The couple later brought in hair shavings and a couple of buckets of manure from their horses back home, and with approval from local farmers, spread it near traps and other possible locations.

Later, after hearing speculation that Katie might be on the move at night time, the couple acquired night-vision goggles and spent hours out in the cold, hoping to catch a glimpse of Katie traversing a field.

But they saw no activity. The camera footage showed no sign of their dog. The traps? They caught a magpie, a cat and four skunks.

Tips, however, were coming in. As people reported possible sightings, the Kings scrambled to follow up.

On one occasion, they drove 15 miles to Columbia Falls on a tip, even though it seemed far-fetched. Other times they would go to check even when the description of the dog didn’t sound quite right.

“In our heart, I would always say, ‘If I didn’t follow up, what if that was her and we didn’t do anything?’” Ms. King said.

Sometimes it would turn out be a different dog. On one occasion, while they were talking to a landowner at a farm, a woman came up to them and said she had just seen their dog cross the road and run into a canola field. The Kings set off running, calling for Katie.

They didn’t find her.

Ms. King was still working as a postal carrier back in the Spokane area. For a week in August, she had to return home while her husband continued the search.

She talked with her bosses about taking some time off. But that wasn’t feasible during summer months. Though the money had helped supplement their pensions, she gave her notice.

“Katie was just more important to me,” Ms. King said. “I just said, ‘I’ll finish this week, and that’s it.’”

When she returned to Kalispell, Mr. King had to return to Spokane. He left a note written for Katie.

“I am going home to care for your brothers and sister,” Mr. King said, referring to their two other dogs and a cat. “Instead of saying good bye, I would rather say, ‘See you soon.’”

A month and a half into the search, the Kings still felt hopeful. There was no sign of Katie, but also no evidence that she was dead.

By the second week of September, though, Ms. King said she was growing demoralized. She was crying and starting to wonder if the dog would never be found.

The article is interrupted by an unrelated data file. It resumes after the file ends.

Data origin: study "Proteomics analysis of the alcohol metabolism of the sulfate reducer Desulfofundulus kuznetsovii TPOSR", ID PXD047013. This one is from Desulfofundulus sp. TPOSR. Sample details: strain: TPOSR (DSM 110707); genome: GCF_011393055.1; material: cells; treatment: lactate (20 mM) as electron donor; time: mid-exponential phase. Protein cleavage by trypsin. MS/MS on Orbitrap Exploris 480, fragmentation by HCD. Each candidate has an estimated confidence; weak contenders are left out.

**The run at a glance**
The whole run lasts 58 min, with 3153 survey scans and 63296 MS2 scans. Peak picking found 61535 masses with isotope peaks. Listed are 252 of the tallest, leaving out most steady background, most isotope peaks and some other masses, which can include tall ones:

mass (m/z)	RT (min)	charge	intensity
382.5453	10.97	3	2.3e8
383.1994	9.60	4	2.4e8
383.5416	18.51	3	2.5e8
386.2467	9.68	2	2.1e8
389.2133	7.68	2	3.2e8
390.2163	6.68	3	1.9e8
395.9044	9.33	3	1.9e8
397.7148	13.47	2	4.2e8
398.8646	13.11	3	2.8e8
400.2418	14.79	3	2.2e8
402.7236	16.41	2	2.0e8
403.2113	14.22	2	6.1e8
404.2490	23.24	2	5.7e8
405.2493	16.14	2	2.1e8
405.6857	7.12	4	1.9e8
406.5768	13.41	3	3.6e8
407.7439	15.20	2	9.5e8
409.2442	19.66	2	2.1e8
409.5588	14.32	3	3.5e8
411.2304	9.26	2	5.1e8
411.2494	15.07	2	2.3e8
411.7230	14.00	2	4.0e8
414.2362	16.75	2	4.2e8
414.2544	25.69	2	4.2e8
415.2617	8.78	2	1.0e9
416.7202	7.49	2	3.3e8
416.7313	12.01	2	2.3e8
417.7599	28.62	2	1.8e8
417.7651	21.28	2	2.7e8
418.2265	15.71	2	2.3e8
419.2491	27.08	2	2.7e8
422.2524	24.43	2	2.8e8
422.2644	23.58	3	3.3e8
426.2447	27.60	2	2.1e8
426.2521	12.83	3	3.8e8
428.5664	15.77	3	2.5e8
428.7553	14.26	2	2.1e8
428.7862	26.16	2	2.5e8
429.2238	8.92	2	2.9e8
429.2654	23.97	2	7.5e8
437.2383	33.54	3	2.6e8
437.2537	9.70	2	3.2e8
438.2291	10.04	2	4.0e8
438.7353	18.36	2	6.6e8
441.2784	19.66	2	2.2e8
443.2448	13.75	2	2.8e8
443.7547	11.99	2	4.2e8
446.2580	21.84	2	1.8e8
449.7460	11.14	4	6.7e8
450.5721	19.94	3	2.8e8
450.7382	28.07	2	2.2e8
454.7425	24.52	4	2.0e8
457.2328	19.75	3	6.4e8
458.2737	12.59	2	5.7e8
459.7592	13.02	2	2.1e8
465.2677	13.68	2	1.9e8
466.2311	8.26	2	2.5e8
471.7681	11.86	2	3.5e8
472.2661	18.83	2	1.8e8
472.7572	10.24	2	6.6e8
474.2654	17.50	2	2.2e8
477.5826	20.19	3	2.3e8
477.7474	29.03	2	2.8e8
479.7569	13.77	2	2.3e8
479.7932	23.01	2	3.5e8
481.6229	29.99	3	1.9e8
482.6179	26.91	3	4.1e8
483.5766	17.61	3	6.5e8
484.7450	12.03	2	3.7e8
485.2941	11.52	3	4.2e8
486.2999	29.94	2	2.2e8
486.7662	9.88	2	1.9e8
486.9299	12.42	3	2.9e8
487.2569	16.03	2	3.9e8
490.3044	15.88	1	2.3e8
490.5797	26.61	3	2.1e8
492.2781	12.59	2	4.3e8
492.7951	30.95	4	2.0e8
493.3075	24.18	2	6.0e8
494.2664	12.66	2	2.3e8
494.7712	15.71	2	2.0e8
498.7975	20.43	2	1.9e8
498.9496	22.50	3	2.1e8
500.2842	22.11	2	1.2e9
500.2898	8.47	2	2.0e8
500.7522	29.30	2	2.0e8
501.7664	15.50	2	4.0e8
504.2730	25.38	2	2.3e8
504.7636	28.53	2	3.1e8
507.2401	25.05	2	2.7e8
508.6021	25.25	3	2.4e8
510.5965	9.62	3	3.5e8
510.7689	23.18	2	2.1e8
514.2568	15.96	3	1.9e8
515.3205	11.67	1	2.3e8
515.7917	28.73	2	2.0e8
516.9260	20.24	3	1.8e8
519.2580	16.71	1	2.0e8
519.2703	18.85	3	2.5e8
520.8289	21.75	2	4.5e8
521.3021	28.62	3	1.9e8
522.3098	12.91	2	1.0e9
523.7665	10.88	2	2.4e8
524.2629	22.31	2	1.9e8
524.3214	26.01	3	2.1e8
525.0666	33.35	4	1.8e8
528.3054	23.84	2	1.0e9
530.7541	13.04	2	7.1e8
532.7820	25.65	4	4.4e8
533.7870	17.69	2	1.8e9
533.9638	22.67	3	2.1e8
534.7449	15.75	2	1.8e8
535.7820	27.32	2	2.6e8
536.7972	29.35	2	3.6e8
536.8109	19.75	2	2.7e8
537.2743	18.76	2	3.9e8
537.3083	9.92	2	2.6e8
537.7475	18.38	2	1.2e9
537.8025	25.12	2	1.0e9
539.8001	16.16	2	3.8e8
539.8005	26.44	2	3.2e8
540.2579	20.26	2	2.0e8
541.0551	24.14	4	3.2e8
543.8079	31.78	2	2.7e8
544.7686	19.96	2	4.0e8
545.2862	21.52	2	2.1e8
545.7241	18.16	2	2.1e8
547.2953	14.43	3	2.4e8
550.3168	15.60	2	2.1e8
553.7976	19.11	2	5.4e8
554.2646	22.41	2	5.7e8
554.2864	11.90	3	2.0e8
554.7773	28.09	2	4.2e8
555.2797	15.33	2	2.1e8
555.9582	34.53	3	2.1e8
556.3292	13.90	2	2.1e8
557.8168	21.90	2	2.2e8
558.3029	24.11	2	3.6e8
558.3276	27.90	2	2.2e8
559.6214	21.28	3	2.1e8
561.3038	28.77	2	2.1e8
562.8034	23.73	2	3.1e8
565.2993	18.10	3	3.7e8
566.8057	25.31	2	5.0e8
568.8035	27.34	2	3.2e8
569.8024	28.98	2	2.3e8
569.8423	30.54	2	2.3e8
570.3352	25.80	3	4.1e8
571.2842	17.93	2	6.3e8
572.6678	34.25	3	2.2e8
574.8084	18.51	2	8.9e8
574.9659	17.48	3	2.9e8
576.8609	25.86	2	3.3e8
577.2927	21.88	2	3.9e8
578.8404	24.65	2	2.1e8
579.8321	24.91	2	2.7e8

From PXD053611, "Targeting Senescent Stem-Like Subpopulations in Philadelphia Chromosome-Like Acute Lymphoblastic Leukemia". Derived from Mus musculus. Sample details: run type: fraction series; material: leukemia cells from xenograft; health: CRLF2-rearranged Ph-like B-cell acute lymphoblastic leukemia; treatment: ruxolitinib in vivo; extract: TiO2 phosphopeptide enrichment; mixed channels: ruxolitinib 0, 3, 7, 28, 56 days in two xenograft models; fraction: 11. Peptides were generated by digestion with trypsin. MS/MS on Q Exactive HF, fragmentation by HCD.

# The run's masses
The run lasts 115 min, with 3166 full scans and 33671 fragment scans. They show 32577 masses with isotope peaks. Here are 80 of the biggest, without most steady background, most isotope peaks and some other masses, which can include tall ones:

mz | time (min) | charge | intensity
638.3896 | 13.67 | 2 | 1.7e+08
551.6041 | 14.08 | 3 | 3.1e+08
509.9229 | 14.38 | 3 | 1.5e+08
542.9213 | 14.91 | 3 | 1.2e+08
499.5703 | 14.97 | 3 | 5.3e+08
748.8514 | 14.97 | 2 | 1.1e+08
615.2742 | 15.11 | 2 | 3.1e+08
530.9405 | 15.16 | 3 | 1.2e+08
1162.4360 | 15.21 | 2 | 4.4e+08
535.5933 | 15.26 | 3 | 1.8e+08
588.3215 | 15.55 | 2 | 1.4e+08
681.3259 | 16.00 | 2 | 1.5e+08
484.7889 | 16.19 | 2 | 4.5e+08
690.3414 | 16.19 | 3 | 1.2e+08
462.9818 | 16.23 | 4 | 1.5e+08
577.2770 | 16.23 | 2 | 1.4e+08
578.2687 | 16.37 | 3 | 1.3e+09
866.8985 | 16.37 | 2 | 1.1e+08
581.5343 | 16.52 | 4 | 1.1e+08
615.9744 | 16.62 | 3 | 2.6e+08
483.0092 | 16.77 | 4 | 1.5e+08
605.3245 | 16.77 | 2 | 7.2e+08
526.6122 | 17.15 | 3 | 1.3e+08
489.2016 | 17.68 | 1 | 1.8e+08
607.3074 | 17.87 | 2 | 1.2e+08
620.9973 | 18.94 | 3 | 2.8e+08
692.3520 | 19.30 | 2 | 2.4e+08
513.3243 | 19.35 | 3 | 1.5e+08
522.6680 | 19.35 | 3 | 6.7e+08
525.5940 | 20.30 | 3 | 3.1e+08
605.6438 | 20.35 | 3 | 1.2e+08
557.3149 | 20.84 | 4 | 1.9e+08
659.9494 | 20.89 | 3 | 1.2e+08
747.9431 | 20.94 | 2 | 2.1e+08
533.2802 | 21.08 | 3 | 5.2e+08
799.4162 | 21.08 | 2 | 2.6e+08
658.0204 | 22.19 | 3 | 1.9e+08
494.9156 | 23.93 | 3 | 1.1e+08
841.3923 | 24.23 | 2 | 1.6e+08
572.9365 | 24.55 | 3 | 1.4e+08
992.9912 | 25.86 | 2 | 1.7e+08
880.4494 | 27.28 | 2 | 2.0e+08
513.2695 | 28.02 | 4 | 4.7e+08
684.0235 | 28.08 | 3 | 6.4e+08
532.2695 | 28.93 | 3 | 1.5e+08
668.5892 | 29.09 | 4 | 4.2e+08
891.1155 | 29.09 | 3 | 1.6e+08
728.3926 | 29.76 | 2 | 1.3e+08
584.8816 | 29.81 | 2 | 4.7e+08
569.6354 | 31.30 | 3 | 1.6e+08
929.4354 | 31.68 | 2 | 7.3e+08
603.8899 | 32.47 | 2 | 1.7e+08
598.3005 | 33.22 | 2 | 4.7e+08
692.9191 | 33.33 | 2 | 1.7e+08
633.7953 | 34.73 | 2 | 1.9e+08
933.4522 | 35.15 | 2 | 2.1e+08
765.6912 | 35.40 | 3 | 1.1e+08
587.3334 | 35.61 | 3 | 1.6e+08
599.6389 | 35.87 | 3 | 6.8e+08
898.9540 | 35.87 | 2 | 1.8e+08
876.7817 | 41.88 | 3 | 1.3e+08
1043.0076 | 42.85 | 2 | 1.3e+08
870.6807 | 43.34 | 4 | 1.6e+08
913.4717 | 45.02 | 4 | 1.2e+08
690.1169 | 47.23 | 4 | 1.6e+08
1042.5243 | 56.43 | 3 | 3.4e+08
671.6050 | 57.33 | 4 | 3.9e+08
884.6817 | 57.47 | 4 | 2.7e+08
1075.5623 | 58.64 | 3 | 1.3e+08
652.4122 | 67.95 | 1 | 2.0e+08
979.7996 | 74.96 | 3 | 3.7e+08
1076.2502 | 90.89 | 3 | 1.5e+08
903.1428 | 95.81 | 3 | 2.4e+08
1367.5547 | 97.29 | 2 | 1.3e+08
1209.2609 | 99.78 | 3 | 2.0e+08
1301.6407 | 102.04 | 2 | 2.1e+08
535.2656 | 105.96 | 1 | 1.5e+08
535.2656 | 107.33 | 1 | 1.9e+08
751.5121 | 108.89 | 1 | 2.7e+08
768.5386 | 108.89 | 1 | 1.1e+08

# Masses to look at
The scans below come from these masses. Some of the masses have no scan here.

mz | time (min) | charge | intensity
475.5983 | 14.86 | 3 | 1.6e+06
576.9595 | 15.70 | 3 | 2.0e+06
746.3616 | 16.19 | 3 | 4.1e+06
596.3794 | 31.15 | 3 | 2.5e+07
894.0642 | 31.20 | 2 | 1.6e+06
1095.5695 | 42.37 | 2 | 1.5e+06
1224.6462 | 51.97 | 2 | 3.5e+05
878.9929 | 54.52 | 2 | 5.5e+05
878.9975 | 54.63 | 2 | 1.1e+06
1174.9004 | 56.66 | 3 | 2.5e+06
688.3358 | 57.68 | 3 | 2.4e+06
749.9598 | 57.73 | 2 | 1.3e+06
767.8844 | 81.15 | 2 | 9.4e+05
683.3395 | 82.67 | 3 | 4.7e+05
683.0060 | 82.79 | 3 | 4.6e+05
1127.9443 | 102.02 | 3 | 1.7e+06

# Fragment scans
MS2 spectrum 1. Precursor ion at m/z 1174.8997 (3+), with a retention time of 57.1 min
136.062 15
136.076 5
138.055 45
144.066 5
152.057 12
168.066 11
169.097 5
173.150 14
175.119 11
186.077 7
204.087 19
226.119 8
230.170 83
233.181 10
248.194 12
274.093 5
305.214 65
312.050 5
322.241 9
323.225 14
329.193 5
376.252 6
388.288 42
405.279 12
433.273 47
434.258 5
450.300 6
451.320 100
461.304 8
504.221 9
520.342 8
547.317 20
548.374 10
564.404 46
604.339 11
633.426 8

“I wasn’t ready to go, but I was thinking, what else can I do?” Ms. King said.

Missing her house and their other animals, she was planning to return home, about 250 miles away, to spend the weekend. But her husband persuaded her to stay, suggesting one more week. Some of her new friends in Kalispell also encouraged her to persist.

One person had opened their home for the Kings to stay in the area. More than a dozen others committed hours to helping them search. Landowners had welcomed them onto their sprawling properties to look.

“We can’t believe that community up there,” Mr. King said. Ms. King added, “I got out of it sheer kindness from people - from a stranger to a stranger.”

On the morning of Sept. 15, Ms. King got another tip, this time from someone in a subdivision near the hotel. The resident said he was looking out the window and was confident that Katie was in his backyard.

Ms. King and a friend rushed over. But by the time they got there, whatever he had seen was gone. They walked through the fields nearby, searching with binoculars.

They encountered a couple out for a walk, told them about their search, and the woman pointed to a dog under a nearby tree.

It was a Border collie. They began calling Katie’s name. The dog was cautious, wary. Others in the group went silent as Ms. King called out to the dog. Katie came running at full speed and leapt into Ms. King’s arms.

“All I could think about was, ‘I’m done. I got her,’” Ms. King said. “I was crying, I was holding onto her, wrapped her up in a bear hug. I couldn’t get her in the car fast enough to close her in so I wouldn’t lose her again.”

Katie immediately fell asleep on the front seat of the car. She was dirty, dehydrated, and had lost 15 pounds. They took her to an emergency vet, who shed tears upon learning that this was Katie, the dog so much of Kalispell had worked so hard to find.